3 Big Things Today, February 21, 2022
1. Grain, Soybean Trading Closed For Presidents’ Day
Grain and soybean trading on the Chicago Board of Trade is closed in observance of Presidents’ Day.
Trading will resume this evening for the overnight session.**
2. Investors Raise Net-Longs in Corn, Curb Bullish Bets on Beans
Money managers raised their net-long positions, or bets on higher prices, in soybean futures to the highest level since the last week of 2020 while reducing their bullish bets on corn, according to data from the Commodity Futures Trading Commission.
Speculators held a net-172,853 soybean-futures contracts in the seven days that ended on February 15, the CFTC said in a report.
That’s up from 164,336 contracts a week earlier and the largest such position since the week that ended on December 29, 2020.
In corn, investors held a net-long position of 323,199 futures contracts last week, down from 334,450 contracts a week earlier. That was the smallest bullish position in almost a month, the government said.
Hedge funds and other large investors held a net-35,725 hard-red winter wheat futures, up slightly from 34,038 contracts a week earlier, the agency said.
Investors were more bearish on soft-red winter wheat, holding a net-short position, or bets on lower prices, of 36,606 futures contracts as of February 15.
That’s up from 31,969 contracts a week earlier and the largest bearish position since the seven days that ended on June 30, 2020, the CFTC said in its report.
The weekly Commitments of Traders report from the Commodity Futures Trading Commission shows trader positions in futures markets.
The report provides positions held by commercial traders, or those using futures to hedge their physical assets; noncommercial traders, or money managers (also called large speculators); and nonreportables, or small speculators.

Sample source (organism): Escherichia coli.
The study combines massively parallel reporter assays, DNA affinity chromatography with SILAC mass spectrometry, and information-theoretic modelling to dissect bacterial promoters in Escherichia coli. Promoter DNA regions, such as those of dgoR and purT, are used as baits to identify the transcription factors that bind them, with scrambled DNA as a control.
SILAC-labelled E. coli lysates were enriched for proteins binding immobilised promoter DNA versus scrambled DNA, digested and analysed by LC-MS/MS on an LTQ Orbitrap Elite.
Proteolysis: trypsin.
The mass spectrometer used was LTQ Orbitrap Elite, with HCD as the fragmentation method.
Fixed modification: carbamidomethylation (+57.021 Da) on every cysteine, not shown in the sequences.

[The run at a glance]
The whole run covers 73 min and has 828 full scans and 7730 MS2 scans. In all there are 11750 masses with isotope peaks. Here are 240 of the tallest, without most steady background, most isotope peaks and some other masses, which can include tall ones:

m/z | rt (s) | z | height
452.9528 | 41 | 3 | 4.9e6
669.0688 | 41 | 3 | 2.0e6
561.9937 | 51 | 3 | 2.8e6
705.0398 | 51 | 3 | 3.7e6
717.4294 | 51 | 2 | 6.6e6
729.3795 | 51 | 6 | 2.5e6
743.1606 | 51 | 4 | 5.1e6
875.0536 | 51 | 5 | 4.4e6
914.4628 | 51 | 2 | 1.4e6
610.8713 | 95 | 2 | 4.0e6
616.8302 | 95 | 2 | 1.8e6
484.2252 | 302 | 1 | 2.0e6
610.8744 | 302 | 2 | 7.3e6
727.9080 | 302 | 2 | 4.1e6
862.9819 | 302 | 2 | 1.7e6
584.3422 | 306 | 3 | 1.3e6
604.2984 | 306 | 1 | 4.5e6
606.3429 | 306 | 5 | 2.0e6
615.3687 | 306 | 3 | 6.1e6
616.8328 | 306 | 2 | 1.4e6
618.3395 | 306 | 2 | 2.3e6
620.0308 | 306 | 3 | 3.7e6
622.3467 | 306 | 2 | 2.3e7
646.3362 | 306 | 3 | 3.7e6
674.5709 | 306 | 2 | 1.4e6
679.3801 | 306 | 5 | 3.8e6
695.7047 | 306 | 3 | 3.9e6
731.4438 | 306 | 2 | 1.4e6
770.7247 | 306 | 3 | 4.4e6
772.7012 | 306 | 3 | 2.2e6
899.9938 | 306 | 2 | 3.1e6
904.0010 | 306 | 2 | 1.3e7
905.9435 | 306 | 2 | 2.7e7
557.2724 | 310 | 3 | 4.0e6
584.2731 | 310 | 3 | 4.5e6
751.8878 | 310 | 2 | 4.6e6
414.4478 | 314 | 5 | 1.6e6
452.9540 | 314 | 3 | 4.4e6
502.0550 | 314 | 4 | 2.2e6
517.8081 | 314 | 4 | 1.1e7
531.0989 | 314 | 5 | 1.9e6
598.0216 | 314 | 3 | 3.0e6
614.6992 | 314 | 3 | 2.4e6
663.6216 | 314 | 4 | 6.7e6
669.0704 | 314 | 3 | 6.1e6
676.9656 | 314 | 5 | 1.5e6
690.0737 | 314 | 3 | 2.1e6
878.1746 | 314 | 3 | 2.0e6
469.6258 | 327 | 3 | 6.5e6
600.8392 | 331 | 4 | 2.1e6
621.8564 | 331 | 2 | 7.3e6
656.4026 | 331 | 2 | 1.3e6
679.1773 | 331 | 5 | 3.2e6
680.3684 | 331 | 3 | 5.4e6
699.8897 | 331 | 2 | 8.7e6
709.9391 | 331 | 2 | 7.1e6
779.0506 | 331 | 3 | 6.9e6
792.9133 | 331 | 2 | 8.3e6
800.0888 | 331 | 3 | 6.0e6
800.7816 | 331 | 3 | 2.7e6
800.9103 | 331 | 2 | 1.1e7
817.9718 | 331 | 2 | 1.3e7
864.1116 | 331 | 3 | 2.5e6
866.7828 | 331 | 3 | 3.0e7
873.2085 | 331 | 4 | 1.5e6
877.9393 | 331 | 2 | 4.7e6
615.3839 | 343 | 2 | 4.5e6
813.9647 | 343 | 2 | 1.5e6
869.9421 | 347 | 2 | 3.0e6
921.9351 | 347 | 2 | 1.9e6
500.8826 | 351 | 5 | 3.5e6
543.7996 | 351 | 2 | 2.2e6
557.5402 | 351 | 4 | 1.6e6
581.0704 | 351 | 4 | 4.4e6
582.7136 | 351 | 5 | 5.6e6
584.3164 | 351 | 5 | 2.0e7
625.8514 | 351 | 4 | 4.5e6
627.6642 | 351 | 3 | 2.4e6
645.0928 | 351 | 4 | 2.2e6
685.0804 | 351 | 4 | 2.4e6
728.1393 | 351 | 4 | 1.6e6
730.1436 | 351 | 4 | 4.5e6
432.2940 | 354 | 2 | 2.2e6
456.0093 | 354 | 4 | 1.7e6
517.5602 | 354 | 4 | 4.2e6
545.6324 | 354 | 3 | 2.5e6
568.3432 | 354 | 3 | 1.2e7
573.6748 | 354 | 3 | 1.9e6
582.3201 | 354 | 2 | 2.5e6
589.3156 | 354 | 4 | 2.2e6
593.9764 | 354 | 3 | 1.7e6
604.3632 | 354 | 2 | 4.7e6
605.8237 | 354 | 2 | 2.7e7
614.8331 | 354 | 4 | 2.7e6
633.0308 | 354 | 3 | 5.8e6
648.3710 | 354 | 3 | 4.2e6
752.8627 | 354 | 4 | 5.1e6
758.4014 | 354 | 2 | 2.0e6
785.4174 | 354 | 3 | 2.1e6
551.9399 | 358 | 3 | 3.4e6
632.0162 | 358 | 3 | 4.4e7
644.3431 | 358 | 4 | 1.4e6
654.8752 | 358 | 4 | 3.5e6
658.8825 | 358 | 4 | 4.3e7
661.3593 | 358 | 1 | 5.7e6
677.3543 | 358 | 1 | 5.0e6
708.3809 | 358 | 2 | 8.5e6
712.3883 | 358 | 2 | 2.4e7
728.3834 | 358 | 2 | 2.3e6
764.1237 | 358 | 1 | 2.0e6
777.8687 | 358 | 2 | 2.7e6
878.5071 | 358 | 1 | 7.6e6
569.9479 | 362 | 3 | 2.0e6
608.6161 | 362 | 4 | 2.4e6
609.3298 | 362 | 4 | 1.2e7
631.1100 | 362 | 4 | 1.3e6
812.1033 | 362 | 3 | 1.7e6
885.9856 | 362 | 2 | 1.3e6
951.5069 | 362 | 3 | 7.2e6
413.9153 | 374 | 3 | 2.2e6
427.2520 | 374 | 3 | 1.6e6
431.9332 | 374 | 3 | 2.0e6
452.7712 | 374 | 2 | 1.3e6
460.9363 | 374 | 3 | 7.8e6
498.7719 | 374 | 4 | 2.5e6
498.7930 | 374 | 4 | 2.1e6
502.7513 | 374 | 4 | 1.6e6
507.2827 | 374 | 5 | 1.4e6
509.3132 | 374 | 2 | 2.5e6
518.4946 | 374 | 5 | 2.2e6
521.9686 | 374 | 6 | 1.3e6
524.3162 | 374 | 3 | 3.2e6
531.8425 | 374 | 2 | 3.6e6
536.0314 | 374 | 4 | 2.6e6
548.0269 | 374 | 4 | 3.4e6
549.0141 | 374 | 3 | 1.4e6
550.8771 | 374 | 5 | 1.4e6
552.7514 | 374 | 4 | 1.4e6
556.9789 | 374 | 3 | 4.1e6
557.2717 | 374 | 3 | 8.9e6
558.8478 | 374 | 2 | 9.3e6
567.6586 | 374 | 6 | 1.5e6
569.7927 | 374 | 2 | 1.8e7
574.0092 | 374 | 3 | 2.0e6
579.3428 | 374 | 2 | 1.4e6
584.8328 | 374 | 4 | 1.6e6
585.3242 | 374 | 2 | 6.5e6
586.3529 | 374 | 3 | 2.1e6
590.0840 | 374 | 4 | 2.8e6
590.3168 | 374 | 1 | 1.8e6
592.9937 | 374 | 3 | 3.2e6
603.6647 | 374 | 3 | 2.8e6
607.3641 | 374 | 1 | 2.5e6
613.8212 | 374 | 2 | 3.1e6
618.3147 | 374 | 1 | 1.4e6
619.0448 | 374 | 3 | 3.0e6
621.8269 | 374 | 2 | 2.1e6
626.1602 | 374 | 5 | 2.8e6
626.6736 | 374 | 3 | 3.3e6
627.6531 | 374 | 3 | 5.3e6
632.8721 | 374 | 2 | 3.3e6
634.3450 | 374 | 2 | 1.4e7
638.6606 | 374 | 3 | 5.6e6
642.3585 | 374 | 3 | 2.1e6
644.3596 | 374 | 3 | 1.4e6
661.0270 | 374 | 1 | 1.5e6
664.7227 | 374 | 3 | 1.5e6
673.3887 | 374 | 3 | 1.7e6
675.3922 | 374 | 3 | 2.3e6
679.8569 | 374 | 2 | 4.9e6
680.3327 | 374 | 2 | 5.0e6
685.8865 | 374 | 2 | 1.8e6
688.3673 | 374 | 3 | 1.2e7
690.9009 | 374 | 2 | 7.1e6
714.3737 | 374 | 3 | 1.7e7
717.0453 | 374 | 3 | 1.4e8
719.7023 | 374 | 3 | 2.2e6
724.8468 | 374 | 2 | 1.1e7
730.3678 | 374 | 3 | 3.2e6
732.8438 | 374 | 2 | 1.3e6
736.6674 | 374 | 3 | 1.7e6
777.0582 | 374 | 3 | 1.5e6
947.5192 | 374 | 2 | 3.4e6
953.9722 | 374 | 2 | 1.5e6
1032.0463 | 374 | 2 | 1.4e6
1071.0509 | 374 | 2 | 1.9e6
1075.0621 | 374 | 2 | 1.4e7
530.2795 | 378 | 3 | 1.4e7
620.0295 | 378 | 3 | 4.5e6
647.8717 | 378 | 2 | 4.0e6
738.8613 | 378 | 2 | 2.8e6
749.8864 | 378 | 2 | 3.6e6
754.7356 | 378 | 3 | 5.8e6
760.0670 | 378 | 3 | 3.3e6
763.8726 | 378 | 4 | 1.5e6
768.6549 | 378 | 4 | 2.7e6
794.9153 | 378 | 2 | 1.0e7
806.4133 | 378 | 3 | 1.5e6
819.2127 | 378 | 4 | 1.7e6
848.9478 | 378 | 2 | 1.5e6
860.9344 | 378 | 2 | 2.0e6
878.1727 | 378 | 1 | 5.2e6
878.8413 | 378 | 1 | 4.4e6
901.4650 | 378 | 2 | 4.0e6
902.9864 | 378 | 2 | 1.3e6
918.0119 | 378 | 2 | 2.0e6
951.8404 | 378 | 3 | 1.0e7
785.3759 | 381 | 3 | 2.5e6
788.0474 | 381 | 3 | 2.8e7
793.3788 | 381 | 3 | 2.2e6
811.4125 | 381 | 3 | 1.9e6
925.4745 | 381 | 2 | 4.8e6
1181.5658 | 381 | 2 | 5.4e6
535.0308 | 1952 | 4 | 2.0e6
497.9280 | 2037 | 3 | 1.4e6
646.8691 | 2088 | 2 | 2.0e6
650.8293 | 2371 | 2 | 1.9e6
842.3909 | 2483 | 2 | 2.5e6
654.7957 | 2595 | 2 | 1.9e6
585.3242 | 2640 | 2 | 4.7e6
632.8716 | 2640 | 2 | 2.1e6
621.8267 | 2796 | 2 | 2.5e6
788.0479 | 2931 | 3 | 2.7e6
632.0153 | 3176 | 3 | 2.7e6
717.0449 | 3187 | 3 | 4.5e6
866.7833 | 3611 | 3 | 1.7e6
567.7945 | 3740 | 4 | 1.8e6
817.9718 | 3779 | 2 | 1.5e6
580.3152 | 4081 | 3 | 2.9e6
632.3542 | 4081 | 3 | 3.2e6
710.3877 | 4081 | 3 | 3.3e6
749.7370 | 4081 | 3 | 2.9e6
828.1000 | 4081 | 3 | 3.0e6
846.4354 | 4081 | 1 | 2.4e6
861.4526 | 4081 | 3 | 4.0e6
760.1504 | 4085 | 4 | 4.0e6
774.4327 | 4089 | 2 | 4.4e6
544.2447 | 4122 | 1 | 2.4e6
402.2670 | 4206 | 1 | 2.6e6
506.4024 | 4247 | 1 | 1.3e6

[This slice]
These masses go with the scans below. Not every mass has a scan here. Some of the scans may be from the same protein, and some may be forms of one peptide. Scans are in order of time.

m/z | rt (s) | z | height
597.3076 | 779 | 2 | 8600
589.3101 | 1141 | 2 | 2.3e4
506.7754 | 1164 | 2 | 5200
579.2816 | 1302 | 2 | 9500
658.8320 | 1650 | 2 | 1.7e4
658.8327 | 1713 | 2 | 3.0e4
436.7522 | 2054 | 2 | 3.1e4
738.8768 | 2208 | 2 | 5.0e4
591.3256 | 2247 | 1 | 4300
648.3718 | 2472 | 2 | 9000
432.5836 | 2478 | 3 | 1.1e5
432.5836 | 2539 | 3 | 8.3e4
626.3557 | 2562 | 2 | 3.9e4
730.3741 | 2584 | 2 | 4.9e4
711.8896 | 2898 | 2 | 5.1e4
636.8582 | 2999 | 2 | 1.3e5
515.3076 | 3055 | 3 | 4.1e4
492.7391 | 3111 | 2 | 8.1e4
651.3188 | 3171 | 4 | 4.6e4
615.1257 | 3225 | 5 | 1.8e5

A net-long position indicates more traders are betting on higher prices, while a net-short position means more are betting futures will decline.
3. Winter Weather Forecast for Northern U.S.
Weather maps are very active this morning with winter weather hitting much of the northern U.S. and extremely dry weather expected in the southern Plains, according to the National Weather Service.
Winter-storm warnings have been issued from western Montana east into northern Wisconsin.
Along the border of North Dakota and South Dakota, another 2 to 4 inches of snow is forecast on top of what’s already fallen, the NWS said in a report early this morning.
Winds will gust as high as 40 mph, the agency said.
“Plan on slippery road conditions,” the NWS said. “Areas of blowing snow could significantly reduce visibility. The dangerously cold wind chills as low as -35°F. could cause frostbite on exposed skin in as little as 10 minutes.”
In eastern Minnesota and northern Wisconsin, as much as 14 inches of snow is expected in the next 24 to 36 hours as a winter-storm warning will begin at midnight tonight and last through 6 p.m. tomorrow.
Northern counties in Minnesota may see even higher amounts, the agency said.
In the southern Plains, meanwhile, red-flag warnings are in effect due to strong winds and low humidity.
In southwestern Kansas, winds will be sustained from 10 to 20 mph with gusts of up to 35 mph, and relative humidity will fall as low as 9%, the NWS said.
In the Oklahoma and Texas panhandles, winds will blow from 25 to 30 miles an hour with gusts of up to 45 miles an hour today. Humidity will fall as low as 5%, the agency said.